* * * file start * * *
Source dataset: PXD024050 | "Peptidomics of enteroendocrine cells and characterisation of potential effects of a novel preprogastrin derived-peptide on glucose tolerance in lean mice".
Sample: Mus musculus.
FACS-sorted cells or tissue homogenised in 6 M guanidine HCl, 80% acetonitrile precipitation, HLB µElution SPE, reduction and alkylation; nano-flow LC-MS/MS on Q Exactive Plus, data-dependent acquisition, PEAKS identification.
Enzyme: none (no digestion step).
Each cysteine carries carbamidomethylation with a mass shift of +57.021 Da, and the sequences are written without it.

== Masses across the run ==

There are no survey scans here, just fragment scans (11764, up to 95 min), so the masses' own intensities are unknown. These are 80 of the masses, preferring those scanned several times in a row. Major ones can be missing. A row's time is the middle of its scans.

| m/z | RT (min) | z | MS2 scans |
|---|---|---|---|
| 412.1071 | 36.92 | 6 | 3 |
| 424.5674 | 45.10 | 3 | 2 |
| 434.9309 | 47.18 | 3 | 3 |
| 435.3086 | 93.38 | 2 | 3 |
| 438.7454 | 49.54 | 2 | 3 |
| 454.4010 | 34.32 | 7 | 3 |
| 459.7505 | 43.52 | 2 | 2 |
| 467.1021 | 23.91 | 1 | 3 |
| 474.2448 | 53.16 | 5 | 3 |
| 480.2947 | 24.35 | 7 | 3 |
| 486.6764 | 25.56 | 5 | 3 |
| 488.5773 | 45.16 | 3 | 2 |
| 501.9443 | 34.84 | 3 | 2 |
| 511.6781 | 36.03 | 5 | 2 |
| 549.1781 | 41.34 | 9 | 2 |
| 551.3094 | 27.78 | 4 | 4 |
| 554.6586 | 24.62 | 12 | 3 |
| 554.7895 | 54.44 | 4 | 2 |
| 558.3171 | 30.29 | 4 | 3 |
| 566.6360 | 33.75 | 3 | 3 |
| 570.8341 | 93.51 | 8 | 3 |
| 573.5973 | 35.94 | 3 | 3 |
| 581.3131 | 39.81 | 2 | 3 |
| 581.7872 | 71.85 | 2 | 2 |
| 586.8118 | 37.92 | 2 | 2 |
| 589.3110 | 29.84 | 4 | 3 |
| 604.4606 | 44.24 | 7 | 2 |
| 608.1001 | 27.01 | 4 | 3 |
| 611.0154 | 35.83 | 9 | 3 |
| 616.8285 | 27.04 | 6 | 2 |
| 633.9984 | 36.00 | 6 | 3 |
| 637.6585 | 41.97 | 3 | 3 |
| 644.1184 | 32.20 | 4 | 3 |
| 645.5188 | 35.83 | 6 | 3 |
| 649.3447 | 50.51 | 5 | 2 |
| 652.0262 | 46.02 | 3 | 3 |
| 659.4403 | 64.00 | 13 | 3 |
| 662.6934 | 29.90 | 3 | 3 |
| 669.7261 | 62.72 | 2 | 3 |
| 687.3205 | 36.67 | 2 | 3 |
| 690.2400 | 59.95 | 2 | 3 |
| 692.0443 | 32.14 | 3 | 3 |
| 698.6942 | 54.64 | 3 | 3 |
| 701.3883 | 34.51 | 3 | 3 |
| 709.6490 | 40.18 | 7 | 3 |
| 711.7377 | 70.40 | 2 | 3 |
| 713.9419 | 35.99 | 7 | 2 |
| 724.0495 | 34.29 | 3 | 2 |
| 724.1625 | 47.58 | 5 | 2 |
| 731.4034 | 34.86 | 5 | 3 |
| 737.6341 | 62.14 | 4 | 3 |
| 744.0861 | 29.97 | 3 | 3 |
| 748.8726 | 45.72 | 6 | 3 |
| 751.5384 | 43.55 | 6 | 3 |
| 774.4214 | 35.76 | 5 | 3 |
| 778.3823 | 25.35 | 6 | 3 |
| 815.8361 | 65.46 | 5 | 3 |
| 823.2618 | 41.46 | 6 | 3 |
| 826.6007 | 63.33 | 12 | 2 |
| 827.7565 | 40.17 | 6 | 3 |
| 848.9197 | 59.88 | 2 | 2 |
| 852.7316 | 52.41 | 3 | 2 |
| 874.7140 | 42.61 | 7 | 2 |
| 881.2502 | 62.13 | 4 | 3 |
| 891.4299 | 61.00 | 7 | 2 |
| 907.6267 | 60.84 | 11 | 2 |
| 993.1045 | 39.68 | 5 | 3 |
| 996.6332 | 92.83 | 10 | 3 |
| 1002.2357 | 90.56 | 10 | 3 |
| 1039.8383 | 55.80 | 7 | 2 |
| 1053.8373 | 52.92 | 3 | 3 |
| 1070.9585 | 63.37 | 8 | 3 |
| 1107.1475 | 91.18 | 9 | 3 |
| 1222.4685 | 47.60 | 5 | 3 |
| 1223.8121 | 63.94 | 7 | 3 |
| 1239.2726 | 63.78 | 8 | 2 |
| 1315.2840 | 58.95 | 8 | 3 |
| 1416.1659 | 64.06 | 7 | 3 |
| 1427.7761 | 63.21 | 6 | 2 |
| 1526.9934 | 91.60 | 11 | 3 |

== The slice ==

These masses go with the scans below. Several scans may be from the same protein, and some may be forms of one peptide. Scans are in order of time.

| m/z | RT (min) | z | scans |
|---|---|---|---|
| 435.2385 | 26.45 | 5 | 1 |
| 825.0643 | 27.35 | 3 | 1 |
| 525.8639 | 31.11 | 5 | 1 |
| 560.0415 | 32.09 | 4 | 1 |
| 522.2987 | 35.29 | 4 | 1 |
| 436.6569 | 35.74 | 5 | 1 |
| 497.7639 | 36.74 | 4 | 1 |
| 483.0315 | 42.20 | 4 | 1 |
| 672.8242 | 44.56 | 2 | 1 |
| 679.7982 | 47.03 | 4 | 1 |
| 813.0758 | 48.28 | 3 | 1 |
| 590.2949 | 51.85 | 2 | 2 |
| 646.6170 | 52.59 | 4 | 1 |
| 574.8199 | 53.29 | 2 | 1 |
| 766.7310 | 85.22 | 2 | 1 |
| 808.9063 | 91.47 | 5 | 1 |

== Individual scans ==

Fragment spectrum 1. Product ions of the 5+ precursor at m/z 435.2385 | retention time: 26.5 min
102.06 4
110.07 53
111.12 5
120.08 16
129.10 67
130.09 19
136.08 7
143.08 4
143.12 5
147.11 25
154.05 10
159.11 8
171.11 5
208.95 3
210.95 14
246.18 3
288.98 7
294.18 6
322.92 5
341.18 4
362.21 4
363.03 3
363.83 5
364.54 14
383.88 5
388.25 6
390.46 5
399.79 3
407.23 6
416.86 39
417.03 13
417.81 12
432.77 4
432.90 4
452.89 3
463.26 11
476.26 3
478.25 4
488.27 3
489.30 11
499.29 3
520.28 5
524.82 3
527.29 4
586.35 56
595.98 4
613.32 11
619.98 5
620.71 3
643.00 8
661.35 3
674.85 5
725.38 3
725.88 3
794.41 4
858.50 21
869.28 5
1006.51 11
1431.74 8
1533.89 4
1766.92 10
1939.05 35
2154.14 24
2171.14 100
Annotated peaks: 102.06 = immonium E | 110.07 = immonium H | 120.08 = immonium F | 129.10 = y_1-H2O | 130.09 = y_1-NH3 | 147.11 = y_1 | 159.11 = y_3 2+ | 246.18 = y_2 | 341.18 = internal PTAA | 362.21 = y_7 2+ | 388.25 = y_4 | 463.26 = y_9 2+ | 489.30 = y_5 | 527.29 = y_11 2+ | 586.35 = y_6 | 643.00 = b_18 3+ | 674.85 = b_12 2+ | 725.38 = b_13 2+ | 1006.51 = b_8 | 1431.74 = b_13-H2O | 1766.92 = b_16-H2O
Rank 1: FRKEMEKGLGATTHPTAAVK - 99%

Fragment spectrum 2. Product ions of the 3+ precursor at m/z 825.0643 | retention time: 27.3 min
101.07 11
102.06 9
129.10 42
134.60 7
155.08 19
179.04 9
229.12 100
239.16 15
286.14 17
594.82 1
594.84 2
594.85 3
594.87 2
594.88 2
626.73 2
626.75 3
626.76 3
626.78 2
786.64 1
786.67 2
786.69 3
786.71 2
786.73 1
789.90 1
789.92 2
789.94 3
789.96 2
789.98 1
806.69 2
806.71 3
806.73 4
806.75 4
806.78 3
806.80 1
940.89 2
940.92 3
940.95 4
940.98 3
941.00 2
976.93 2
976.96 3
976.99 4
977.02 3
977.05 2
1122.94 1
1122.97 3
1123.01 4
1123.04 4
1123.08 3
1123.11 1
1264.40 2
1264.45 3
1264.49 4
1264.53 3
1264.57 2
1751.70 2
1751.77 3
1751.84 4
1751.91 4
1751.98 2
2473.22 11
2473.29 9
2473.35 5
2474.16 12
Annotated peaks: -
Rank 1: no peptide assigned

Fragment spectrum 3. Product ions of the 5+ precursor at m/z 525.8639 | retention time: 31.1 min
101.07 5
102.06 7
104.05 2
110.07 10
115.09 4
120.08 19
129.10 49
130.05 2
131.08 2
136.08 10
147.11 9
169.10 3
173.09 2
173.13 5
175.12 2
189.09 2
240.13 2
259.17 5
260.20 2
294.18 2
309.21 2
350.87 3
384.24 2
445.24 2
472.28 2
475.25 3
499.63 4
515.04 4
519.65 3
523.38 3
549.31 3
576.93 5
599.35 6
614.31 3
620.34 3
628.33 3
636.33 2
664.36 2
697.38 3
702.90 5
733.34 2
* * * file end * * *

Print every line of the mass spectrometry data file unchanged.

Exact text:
Source dataset: PXD024050 | "Peptidomics of enteroendocrine cells and characterisation of potential effects of a novel preprogastrin derived-peptide on glucose tolerance in lean mice".
Sample: Mus musculus.
FACS-sorted cells or tissue homogenised in 6 M guanidine HCl, 80% acetonitrile precipitation, HLB µElution SPE, reduction and alkylation; nano-flow LC-MS/MS on Q Exactive Plus, data-dependent acquisition, PEAKS identification.
Enzyme: none (no digestion step).
Each cysteine carries carbamidomethylation with a mass shift of +57.021 Da, and the sequences are written without it.

== Masses across the run ==

There are no survey scans here, just fragment scans (11764, up to 95 min), so the masses' own intensities are unknown. These are 80 of the masses, preferring those scanned several times in a row. Major ones can be missing. A row's time is the middle of its scans.

| m/z | RT (min) | z | MS2 scans |
|---|---|---|---|
| 412.1071 | 36.92 | 6 | 3 |
| 424.5674 | 45.10 | 3 | 2 |
| 434.9309 | 47.18 | 3 | 3 |
| 435.3086 | 93.38 | 2 | 3 |
| 438.7454 | 49.54 | 2 | 3 |
| 454.4010 | 34.32 | 7 | 3 |
| 459.7505 | 43.52 | 2 | 2 |
| 467.1021 | 23.91 | 1 | 3 |
| 474.2448 | 53.16 | 5 | 3 |
| 480.2947 | 24.35 | 7 | 3 |
| 486.6764 | 25.56 | 5 | 3 |
| 488.5773 | 45.16 | 3 | 2 |
| 501.9443 | 34.84 | 3 | 2 |
| 511.6781 | 36.03 | 5 | 2 |
| 549.1781 | 41.34 | 9 | 2 |
| 551.3094 | 27.78 | 4 | 4 |
| 554.6586 | 24.62 | 12 | 3 |
| 554.7895 | 54.44 | 4 | 2 |
| 558.3171 | 30.29 | 4 | 3 |
| 566.6360 | 33.75 | 3 | 3 |
| 570.8341 | 93.51 | 8 | 3 |
| 573.5973 | 35.94 | 3 | 3 |
| 581.3131 | 39.81 | 2 | 3 |
| 581.7872 | 71.85 | 2 | 2 |
| 586.8118 | 37.92 | 2 | 2 |
| 589.3110 | 29.84 | 4 | 3 |
| 604.4606 | 44.24 | 7 | 2 |
| 608.1001 | 27.01 | 4 | 3 |
| 611.0154 | 35.83 | 9 | 3 |
| 616.8285 | 27.04 | 6 | 2 |
| 633.9984 | 36.00 | 6 | 3 |
| 637.6585 | 41.97 | 3 | 3 |
| 644.1184 | 32.20 | 4 | 3 |
| 645.5188 | 35.83 | 6 | 3 |
| 649.3447 | 50.51 | 5 | 2 |
| 652.0262 | 46.02 | 3 | 3 |
| 659.4403 | 64.00 | 13 | 3 |
| 662.6934 | 29.90 | 3 | 3 |
| 669.7261 | 62.72 | 2 | 3 |
| 687.3205 | 36.67 | 2 | 3 |
| 690.2400 | 59.95 | 2 | 3 |
| 692.0443 | 32.14 | 3 | 3 |
| 698.6942 | 54.64 | 3 | 3 |
| 701.3883 | 34.51 | 3 | 3 |
| 709.6490 | 40.18 | 7 | 3 |
| 711.7377 | 70.40 | 2 | 3 |
| 713.9419 | 35.99 | 7 | 2 |
| 724.0495 | 34.29 | 3 | 2 |
| 724.1625 | 47.58 | 5 | 2 |
| 731.4034 | 34.86 | 5 | 3 |
| 737.6341 | 62.14 | 4 | 3 |
| 744.0861 | 29.97 | 3 | 3 |
| 748.8726 | 45.72 | 6 | 3 |
| 751.5384 | 43.55 | 6 | 3 |
| 774.4214 | 35.76 | 5 | 3 |
| 778.3823 | 25.35 | 6 | 3 |
| 815.8361 | 65.46 | 5 | 3 |
| 823.2618 | 41.46 | 6 | 3 |
| 826.6007 | 63.33 | 12 | 2 |
| 827.7565 | 40.17 | 6 | 3 |
| 848.9197 | 59.88 | 2 | 2 |
| 852.7316 | 52.41 | 3 | 2 |
| 874.7140 | 42.61 | 7 | 2 |
| 881.2502 | 62.13 | 4 | 3 |
| 891.4299 | 61.00 | 7 | 2 |
| 907.6267 | 60.84 | 11 | 2 |
| 993.1045 | 39.68 | 5 | 3 |
| 996.6332 | 92.83 | 10 | 3 |
| 1002.2357 | 90.56 | 10 | 3 |
| 1039.8383 | 55.80 | 7 | 2 |
| 1053.8373 | 52.92 | 3 | 3 |
| 1070.9585 | 63.37 | 8 | 3 |
| 1107.1475 | 91.18 | 9 | 3 |
| 1222.4685 | 47.60 | 5 | 3 |
| 1223.8121 | 63.94 | 7 | 3 |
| 1239.2726 | 63.78 | 8 | 2 |
| 1315.2840 | 58.95 | 8 | 3 |
| 1416.1659 | 64.06 | 7 | 3 |
| 1427.7761 | 63.21 | 6 | 2 |
| 1526.9934 | 91.60 | 11 | 3 |

== The slice ==

These masses go with the scans below. Several scans may be from the same protein, and some may be forms of one peptide. Scans are in order of time.

| m/z | RT (min) | z | scans |
|---|---|---|---|
| 435.2385 | 26.45 | 5 | 1 |
| 825.0643 | 27.35 | 3 | 1 |
| 525.8639 | 31.11 | 5 | 1 |
| 560.0415 | 32.09 | 4 | 1 |
| 522.2987 | 35.29 | 4 | 1 |
| 436.6569 | 35.74 | 5 | 1 |
| 497.7639 | 36.74 | 4 | 1 |
| 483.0315 | 42.20 | 4 | 1 |
| 672.8242 | 44.56 | 2 | 1 |
| 679.7982 | 47.03 | 4 | 1 |
| 813.0758 | 48.28 | 3 | 1 |
| 590.2949 | 51.85 | 2 | 2 |
| 646.6170 | 52.59 | 4 | 1 |
| 574.8199 | 53.29 | 2 | 1 |
| 766.7310 | 85.22 | 2 | 1 |
| 808.9063 | 91.47 | 5 | 1 |

== Individual scans ==

Fragment spectrum 1. Product ions of the 5+ precursor at m/z 435.2385 | retention time: 26.5 min
102.06 4
110.07 53
111.12 5
120.08 16
129.10 67
130.09 19
136.08 7
143.08 4
143.12 5
147.11 25
154.05 10
159.11 8
171.11 5
208.95 3
210.95 14
246.18 3
288.98 7
294.18 6
322.92 5
341.18 4
362.21 4
363.03 3
363.83 5
364.54 14
383.88 5
388.25 6
390.46 5
399.79 3
407.23 6
416.86 39
417.03 13
417.81 12
432.77 4
432.90 4
452.89 3
463.26 11
476.26 3
478.25 4
488.27 3
489.30 11
499.29 3
520.28 5
524.82 3
527.29 4
586.35 56
595.98 4
613.32 11
619.98 5
620.71 3
643.00 8
661.35 3
674.85 5
725.38 3
725.88 3
794.41 4
858.50 21
869.28 5
1006.51 11
1431.74 8
1533.89 4
1766.92 10
1939.05 35
2154.14 24
2171.14 100
Annotated peaks: 102.06 = immonium E | 110.07 = immonium H | 120.08 = immonium F | 129.10 = y_1-H2O | 130.09 = y_1-NH3 | 147.11 = y_1 | 159.11 = y_3 2+ | 246.18 = y_2 | 341.18 = internal PTAA | 362.21 = y_7 2+ | 388.25 = y_4 | 463.26 = y_9 2+ | 489.30 = y_5 | 527.29 = y_11 2+ | 586.35 = y_6 | 643.00 = b_18 3+ | 674.85 = b_12 2+ | 725.38 = b_13 2+ | 1006.51 = b_8 | 1431.74 = b_13-H2O | 1766.92 = b_16-H2O
Rank 1: FRKEMEKGLGATTHPTAAVK - 99%

Fragment spectrum 2. Product ions of the 3+ precursor at m/z 825.0643 | retention time: 27.3 min
101.07 11
102.06 9
129.10 42
134.60 7
155.08 19
179.04 9
229.12 100
239.16 15
286.14 17
594.82 1
594.84 2
594.85 3
594.87 2
594.88 2
626.73 2
626.75 3
626.76 3
626.78 2
786.64 1
786.67 2
786.69 3
786.71 2
786.73 1
789.90 1
789.92 2
789.94 3
789.96 2
789.98 1
806.69 2
806.71 3
806.73 4
806.75 4
806.78 3
806.80 1
940.89 2
940.92 3
940.95 4
940.98 3
941.00 2
976.93 2
976.96 3
976.99 4
977.02 3
977.05 2
1122.94 1
1122.97 3
1123.01 4
1123.04 4
1123.08 3
1123.11 1
1264.40 2
1264.45 3
1264.49 4
1264.53 3
1264.57 2
1751.70 2
1751.77 3
1751.84 4
1751.91 4
1751.98 2
2473.22 11
2473.29 9
2473.35 5
2474.16 12
Annotated peaks: -
Rank 1: no peptide assigned

Fragment spectrum 3. Product ions of the 5+ precursor at m/z 525.8639 | retention time: 31.1 min
101.07 5
102.06 7
104.05 2
110.07 10
115.09 4
120.08 19
129.10 49
130.05 2
131.08 2
136.08 10
147.11 9
169.10 3
173.09 2
173.13 5
175.12 2
189.09 2
240.13 2
259.17 5
260.20 2
294.18 2
309.21 2
350.87 3
384.24 2
445.24 2
472.28 2
475.25 3
499.63 4
515.04 4
519.65 3
523.38 3
549.31 3
576.93 5
599.35 6
614.31 3
620.34 3
628.33 3
636.33 2
664.36 2
697.38 3
702.90 5
733.34 2